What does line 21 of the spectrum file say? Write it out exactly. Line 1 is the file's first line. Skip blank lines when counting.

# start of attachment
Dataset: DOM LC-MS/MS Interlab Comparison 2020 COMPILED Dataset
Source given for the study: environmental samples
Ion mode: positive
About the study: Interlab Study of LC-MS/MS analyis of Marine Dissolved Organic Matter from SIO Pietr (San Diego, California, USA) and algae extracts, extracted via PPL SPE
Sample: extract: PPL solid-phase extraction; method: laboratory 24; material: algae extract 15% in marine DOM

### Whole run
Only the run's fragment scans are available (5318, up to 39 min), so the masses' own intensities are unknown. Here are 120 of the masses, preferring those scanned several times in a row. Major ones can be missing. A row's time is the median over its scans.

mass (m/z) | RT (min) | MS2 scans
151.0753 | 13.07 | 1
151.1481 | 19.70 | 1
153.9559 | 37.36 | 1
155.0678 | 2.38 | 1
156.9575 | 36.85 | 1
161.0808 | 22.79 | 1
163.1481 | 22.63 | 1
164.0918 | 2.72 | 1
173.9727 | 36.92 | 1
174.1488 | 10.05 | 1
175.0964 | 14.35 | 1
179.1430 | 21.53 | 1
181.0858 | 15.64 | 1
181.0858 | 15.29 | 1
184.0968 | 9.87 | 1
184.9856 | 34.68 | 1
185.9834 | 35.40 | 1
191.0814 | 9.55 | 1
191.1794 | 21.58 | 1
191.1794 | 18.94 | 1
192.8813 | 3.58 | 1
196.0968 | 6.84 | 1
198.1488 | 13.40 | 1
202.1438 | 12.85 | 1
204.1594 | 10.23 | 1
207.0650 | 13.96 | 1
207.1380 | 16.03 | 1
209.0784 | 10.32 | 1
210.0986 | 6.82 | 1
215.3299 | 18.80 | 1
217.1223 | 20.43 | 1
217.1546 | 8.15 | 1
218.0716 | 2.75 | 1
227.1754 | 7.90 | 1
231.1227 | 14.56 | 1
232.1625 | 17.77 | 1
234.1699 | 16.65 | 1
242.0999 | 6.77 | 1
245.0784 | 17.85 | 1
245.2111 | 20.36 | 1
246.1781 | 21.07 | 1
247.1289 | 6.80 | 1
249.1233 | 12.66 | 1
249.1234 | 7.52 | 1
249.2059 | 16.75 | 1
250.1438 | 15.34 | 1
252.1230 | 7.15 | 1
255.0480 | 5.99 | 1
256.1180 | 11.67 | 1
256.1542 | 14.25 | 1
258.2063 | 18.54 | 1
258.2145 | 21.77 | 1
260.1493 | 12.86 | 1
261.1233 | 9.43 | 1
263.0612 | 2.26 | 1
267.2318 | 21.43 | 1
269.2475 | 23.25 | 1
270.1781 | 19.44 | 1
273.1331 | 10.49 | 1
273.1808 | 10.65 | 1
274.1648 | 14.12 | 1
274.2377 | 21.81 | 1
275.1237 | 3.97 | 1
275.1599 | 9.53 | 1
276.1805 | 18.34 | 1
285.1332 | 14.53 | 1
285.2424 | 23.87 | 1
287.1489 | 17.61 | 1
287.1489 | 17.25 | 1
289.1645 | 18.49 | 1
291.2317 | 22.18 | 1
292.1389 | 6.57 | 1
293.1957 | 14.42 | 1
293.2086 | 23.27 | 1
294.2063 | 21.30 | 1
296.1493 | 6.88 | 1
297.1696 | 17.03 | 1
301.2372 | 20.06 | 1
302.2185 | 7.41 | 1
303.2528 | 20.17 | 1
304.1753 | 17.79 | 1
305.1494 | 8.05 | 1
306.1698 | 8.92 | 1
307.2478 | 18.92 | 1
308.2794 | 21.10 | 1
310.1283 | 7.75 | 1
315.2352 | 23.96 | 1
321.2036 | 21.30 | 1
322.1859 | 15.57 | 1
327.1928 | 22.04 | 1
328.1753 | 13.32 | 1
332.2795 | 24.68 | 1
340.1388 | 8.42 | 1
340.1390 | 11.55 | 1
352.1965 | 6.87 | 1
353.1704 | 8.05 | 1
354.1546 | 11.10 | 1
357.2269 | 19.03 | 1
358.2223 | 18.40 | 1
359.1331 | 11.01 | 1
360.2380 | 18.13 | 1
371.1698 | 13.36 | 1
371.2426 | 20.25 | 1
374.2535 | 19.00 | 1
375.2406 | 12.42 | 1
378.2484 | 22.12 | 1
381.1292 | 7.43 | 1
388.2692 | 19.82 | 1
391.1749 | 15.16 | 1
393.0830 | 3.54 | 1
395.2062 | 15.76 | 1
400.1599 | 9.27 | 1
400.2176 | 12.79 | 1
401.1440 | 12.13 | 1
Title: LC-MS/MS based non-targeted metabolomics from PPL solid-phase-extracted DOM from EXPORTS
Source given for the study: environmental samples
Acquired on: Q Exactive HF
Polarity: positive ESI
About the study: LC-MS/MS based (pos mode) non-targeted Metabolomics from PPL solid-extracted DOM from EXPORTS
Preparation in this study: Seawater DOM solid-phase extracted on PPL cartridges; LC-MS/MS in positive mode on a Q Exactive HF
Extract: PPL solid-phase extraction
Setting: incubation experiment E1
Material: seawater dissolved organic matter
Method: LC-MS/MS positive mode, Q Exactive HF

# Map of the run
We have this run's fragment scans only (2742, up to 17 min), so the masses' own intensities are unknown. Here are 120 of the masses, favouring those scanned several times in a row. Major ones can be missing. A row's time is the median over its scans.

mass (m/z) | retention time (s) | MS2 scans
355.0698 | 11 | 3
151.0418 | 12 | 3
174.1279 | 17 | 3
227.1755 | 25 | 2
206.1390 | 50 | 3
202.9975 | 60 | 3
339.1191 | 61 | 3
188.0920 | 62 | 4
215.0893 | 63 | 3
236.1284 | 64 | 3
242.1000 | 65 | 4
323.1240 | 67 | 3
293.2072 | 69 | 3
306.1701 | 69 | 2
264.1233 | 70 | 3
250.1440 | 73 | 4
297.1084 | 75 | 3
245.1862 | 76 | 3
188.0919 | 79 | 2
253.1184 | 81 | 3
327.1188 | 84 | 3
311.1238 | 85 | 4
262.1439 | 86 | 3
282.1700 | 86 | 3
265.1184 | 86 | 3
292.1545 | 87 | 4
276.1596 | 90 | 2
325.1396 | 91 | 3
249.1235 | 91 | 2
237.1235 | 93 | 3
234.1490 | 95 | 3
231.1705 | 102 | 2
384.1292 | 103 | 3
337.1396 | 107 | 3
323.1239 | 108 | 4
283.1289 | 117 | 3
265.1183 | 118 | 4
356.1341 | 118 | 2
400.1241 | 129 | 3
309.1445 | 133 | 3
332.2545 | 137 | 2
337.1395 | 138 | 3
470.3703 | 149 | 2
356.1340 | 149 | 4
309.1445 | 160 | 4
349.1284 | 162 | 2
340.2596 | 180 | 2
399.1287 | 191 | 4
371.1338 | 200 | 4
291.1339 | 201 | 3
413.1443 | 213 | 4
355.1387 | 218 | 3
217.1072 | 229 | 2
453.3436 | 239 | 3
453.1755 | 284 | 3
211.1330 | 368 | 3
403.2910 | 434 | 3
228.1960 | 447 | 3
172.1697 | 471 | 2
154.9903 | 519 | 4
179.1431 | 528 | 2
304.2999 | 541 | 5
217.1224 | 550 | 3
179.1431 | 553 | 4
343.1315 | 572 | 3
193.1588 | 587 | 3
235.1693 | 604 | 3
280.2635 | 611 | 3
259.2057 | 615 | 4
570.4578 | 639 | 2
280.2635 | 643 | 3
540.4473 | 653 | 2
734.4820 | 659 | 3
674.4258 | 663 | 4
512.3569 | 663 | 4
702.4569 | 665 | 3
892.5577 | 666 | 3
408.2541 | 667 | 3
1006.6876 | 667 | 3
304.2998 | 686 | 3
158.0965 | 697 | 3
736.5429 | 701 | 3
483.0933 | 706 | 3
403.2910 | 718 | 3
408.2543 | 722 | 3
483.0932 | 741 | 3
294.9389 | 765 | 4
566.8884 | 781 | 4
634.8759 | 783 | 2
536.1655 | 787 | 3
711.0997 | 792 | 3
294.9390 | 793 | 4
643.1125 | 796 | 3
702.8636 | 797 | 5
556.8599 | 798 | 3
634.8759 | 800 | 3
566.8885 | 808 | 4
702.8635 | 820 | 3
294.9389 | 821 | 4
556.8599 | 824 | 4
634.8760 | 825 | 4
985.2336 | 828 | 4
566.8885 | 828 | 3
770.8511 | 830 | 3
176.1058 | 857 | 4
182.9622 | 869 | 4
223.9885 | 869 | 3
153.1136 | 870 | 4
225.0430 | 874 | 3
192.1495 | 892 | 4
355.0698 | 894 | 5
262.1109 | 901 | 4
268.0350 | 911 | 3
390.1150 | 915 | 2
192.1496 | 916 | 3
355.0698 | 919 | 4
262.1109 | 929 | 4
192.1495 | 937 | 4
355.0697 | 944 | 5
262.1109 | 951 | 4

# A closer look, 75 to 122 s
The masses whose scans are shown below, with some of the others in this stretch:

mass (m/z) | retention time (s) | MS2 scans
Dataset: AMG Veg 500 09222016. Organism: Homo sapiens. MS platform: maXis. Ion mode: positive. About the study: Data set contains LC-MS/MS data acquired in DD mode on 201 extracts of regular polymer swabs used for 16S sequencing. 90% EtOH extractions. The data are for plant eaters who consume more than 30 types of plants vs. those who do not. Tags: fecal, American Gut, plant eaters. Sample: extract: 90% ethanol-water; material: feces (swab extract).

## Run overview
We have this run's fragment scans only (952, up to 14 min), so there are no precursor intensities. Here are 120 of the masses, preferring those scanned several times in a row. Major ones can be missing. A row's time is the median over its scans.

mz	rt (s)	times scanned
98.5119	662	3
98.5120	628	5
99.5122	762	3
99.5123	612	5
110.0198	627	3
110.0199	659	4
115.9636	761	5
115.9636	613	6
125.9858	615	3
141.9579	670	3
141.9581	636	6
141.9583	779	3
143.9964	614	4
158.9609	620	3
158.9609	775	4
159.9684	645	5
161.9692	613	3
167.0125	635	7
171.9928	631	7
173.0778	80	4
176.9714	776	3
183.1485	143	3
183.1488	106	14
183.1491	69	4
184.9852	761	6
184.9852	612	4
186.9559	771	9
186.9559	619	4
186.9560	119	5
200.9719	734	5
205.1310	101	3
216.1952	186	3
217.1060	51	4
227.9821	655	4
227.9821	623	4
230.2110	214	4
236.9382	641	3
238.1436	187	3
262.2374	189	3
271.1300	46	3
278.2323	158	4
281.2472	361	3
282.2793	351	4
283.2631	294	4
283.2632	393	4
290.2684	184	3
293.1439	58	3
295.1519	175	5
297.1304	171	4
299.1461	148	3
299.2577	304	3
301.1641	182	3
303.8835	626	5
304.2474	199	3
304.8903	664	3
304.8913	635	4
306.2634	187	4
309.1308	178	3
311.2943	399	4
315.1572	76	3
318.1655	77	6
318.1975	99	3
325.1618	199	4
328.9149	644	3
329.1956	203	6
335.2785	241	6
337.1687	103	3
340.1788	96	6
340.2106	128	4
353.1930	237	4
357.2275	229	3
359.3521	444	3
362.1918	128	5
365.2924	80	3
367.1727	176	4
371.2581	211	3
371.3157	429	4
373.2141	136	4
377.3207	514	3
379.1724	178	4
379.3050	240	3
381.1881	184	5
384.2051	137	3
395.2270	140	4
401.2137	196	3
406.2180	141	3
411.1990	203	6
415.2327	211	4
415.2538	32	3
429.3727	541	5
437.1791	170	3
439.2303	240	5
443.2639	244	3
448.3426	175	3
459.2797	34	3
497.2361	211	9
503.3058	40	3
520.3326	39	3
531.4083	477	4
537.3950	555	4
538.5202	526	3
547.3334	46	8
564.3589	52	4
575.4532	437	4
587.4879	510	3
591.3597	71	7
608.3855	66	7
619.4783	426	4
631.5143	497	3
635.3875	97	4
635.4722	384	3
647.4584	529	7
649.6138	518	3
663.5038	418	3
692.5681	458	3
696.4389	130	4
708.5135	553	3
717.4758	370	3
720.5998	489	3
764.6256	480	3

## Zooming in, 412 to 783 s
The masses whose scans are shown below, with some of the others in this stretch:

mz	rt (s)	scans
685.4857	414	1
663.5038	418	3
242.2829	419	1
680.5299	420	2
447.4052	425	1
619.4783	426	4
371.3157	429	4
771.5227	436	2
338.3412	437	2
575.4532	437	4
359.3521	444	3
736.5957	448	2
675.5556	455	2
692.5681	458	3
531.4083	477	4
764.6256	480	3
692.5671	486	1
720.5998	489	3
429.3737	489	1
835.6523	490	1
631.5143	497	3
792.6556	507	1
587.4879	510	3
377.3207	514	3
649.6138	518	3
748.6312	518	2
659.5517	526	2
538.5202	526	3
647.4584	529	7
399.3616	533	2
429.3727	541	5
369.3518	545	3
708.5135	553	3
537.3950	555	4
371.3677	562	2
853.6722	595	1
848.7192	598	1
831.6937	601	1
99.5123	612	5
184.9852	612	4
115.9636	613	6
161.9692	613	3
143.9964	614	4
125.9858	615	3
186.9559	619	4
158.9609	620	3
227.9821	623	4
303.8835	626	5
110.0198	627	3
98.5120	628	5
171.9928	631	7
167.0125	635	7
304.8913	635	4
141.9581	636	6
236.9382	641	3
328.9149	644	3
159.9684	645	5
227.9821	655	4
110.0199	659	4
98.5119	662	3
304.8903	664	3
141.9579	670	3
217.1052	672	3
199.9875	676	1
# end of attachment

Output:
181.0858 | 15.64 | 1